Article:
While this resource guide does not guarantee protection against cybersecurity threats, it attempts to identify various resources—including people, processes, tools and technologies—that financial institutions can use to reduce the potential of a possible cyber-attack.

    Cybersecurity 101 is organized according to the five core cybersecurity functions of the NIST’s Cybersecurity Framework. These five functions provide organization and structure to the help your bank navigate its way to better protection against cyber threats. The five core functions of cybersecurity include:

    IDENTIFY internal and external cyber risks.

    DETECT system intrusions, data breaches, and unauthorized access.

    PROTECT organizational systems, assets, and data.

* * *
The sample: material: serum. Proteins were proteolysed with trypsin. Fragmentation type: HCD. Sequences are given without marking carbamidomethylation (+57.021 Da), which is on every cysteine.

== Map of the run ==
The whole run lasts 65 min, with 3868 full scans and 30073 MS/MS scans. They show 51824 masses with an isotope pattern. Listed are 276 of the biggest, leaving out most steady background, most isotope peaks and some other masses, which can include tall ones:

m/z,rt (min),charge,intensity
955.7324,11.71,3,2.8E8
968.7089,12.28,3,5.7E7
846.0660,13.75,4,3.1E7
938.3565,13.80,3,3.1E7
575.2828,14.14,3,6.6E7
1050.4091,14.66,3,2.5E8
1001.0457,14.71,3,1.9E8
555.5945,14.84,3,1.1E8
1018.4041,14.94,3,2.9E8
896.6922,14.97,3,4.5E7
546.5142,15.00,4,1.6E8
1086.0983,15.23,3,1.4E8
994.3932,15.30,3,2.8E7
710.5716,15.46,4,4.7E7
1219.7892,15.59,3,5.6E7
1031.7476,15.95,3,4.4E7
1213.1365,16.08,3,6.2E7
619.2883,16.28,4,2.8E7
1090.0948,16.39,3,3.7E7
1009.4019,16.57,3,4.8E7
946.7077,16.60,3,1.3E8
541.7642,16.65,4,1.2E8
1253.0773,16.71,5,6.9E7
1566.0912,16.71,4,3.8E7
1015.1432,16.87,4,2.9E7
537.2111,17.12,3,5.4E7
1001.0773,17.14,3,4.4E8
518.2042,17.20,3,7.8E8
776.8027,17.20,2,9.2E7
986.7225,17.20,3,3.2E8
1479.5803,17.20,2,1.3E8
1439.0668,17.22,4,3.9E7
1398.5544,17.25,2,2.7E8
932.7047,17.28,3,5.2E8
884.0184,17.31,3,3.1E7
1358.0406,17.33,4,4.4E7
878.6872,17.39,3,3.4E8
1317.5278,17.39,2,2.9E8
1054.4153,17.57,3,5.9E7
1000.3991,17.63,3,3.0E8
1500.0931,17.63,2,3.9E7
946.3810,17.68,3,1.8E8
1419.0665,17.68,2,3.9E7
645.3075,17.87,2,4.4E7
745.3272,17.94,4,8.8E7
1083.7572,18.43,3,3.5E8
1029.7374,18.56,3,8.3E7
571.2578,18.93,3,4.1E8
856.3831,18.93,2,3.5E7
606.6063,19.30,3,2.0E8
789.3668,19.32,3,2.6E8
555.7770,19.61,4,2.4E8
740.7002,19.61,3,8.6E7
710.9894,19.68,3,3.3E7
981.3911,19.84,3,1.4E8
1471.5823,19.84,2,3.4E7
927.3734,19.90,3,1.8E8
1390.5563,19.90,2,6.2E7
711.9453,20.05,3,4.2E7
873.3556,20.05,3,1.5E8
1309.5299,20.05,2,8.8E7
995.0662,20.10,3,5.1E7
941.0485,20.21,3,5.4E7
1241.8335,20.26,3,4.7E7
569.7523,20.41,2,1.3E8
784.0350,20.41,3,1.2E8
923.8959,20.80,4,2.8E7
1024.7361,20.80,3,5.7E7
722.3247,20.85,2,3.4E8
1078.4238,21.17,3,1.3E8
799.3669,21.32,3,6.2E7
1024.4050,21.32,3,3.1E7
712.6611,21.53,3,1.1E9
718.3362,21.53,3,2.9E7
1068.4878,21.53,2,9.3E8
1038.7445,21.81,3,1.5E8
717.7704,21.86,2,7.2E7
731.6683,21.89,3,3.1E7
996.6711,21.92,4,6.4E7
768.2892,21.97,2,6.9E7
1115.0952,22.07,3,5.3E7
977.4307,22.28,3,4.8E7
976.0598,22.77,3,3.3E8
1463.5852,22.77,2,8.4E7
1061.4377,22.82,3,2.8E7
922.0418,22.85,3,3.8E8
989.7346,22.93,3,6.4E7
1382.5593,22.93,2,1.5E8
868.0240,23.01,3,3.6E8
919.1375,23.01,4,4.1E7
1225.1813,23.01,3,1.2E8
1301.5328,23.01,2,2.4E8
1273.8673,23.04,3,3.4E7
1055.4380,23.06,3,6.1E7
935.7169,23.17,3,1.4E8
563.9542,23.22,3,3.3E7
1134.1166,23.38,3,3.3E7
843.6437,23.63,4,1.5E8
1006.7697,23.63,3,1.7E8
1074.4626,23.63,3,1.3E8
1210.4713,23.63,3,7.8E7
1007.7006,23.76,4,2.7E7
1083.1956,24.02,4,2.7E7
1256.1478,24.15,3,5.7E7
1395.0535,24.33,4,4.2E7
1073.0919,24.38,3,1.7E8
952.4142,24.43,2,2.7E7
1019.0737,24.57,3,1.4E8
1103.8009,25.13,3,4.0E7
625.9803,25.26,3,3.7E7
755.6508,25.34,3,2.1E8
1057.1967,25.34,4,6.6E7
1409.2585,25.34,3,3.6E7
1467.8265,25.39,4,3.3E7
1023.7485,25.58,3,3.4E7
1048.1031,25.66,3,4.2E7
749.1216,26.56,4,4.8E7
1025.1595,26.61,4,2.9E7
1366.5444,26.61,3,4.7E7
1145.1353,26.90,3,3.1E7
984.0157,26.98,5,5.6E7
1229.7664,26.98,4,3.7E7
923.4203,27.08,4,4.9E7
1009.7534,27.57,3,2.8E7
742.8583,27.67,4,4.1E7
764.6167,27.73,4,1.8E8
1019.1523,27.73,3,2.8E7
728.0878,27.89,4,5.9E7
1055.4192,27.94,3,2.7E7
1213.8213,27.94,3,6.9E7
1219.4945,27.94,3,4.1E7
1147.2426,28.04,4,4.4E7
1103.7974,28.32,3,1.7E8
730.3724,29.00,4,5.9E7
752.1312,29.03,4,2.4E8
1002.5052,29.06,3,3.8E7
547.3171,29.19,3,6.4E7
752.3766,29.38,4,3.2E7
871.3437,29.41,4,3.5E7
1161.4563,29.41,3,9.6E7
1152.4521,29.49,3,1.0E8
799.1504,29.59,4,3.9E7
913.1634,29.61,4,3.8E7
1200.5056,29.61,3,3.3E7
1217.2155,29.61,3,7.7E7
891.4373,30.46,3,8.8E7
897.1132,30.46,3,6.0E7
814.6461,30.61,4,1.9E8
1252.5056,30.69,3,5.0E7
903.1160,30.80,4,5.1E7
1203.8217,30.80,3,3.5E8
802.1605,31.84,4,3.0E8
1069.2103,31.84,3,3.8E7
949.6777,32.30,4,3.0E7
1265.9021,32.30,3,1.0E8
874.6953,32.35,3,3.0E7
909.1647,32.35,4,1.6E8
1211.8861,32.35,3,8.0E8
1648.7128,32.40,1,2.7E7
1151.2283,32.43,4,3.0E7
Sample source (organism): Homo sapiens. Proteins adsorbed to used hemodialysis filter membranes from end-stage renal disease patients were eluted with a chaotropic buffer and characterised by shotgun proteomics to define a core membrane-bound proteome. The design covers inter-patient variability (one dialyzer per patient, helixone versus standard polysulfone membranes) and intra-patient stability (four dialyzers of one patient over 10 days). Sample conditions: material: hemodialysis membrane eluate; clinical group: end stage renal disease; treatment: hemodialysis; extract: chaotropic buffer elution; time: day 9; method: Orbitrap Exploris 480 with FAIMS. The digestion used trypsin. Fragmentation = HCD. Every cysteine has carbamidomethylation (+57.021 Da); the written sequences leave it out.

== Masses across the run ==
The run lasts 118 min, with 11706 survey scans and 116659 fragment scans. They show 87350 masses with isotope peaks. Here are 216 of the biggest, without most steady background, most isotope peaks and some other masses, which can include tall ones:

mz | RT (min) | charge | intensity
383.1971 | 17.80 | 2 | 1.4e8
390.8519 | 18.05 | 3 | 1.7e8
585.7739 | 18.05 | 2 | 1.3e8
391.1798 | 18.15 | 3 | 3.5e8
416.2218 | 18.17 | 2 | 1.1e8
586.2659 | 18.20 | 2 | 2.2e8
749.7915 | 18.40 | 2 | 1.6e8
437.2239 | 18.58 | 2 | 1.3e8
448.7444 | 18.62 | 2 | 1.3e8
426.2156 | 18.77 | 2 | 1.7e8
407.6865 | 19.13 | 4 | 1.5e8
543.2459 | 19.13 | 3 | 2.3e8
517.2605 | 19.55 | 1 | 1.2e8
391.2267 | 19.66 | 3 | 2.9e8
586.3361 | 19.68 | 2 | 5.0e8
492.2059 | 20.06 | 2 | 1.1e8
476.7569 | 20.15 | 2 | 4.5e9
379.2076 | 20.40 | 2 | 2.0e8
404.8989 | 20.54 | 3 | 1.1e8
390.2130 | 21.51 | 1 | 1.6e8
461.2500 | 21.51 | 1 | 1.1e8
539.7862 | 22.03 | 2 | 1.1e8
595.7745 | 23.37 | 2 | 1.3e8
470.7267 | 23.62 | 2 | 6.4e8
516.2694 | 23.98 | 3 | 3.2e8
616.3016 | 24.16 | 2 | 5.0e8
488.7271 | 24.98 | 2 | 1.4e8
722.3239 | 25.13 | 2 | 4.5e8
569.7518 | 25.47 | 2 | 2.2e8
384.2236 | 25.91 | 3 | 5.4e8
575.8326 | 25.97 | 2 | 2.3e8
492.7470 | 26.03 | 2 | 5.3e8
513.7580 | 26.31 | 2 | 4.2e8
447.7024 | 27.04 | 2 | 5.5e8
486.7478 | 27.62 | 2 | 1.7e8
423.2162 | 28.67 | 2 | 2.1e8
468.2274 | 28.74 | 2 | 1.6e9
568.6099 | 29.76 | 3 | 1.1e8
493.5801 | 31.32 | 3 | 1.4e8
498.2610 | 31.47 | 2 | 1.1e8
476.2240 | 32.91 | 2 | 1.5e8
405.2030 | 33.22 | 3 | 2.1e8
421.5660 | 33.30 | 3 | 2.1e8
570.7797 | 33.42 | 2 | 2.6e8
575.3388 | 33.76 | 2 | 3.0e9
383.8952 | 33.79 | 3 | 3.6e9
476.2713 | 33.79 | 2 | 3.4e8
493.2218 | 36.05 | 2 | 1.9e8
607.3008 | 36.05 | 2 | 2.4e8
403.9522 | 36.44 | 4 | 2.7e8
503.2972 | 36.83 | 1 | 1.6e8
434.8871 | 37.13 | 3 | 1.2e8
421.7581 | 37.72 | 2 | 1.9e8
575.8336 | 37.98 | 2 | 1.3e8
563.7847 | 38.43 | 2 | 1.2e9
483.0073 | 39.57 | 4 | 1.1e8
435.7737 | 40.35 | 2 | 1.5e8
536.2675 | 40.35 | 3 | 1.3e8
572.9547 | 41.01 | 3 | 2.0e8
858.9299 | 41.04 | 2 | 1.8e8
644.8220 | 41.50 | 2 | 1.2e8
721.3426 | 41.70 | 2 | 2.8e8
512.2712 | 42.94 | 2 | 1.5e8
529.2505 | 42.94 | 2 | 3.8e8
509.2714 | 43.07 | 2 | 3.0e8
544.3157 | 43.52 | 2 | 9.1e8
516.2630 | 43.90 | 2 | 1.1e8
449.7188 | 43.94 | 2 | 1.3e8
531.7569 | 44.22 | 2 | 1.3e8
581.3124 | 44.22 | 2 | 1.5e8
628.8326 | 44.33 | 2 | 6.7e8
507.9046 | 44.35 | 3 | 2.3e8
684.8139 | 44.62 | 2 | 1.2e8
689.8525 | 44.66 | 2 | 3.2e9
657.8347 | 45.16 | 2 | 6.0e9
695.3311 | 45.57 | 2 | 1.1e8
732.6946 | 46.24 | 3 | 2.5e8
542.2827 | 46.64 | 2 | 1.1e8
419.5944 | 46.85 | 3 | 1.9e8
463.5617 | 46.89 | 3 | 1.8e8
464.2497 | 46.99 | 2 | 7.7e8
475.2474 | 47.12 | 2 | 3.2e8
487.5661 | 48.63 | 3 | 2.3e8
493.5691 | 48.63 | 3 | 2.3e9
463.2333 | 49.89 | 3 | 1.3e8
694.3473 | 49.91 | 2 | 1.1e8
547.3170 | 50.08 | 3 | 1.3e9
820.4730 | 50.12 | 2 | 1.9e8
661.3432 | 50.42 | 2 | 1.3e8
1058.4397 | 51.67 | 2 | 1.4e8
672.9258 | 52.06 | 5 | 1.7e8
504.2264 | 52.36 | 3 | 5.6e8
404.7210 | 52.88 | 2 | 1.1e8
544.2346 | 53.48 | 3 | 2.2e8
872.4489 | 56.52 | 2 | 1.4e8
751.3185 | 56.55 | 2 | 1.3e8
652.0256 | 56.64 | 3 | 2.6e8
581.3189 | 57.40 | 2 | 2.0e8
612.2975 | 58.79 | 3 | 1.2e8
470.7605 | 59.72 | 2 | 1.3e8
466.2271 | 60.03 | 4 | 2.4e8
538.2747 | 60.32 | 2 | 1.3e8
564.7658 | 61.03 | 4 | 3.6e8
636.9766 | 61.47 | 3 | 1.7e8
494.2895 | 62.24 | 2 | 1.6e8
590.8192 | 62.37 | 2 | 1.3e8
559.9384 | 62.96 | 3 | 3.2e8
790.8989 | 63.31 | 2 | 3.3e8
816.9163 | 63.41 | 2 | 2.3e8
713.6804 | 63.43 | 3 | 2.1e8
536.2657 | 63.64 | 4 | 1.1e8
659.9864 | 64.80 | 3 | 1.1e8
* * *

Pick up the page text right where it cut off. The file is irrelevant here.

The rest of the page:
Respond to a potential cybersecurity event.

    RECOVER from a cybersecurity event by restoring normal operations and services.

    Symantec’s 2014

    Internet Security

    Threat Report revealed

    that a total of 253

    data breaches took place in 2013. This is

    an increase of 62%

    from 2012.

  • CYBERSECURITY

    IDENTIFY

  • 4 CYBERSECURITY101: A Resource Guide for BANK EXECUTIVES

    IDENTIFY The first core cybersecurity function is to identify your bank’s cybersecurity risk, which is the amount of risk posed by a financial institution’s activities, connections, and operational procedures. A risk is the potential for loss, damage, or destruction of an asset as a result of a threat exploiting a vulnerability.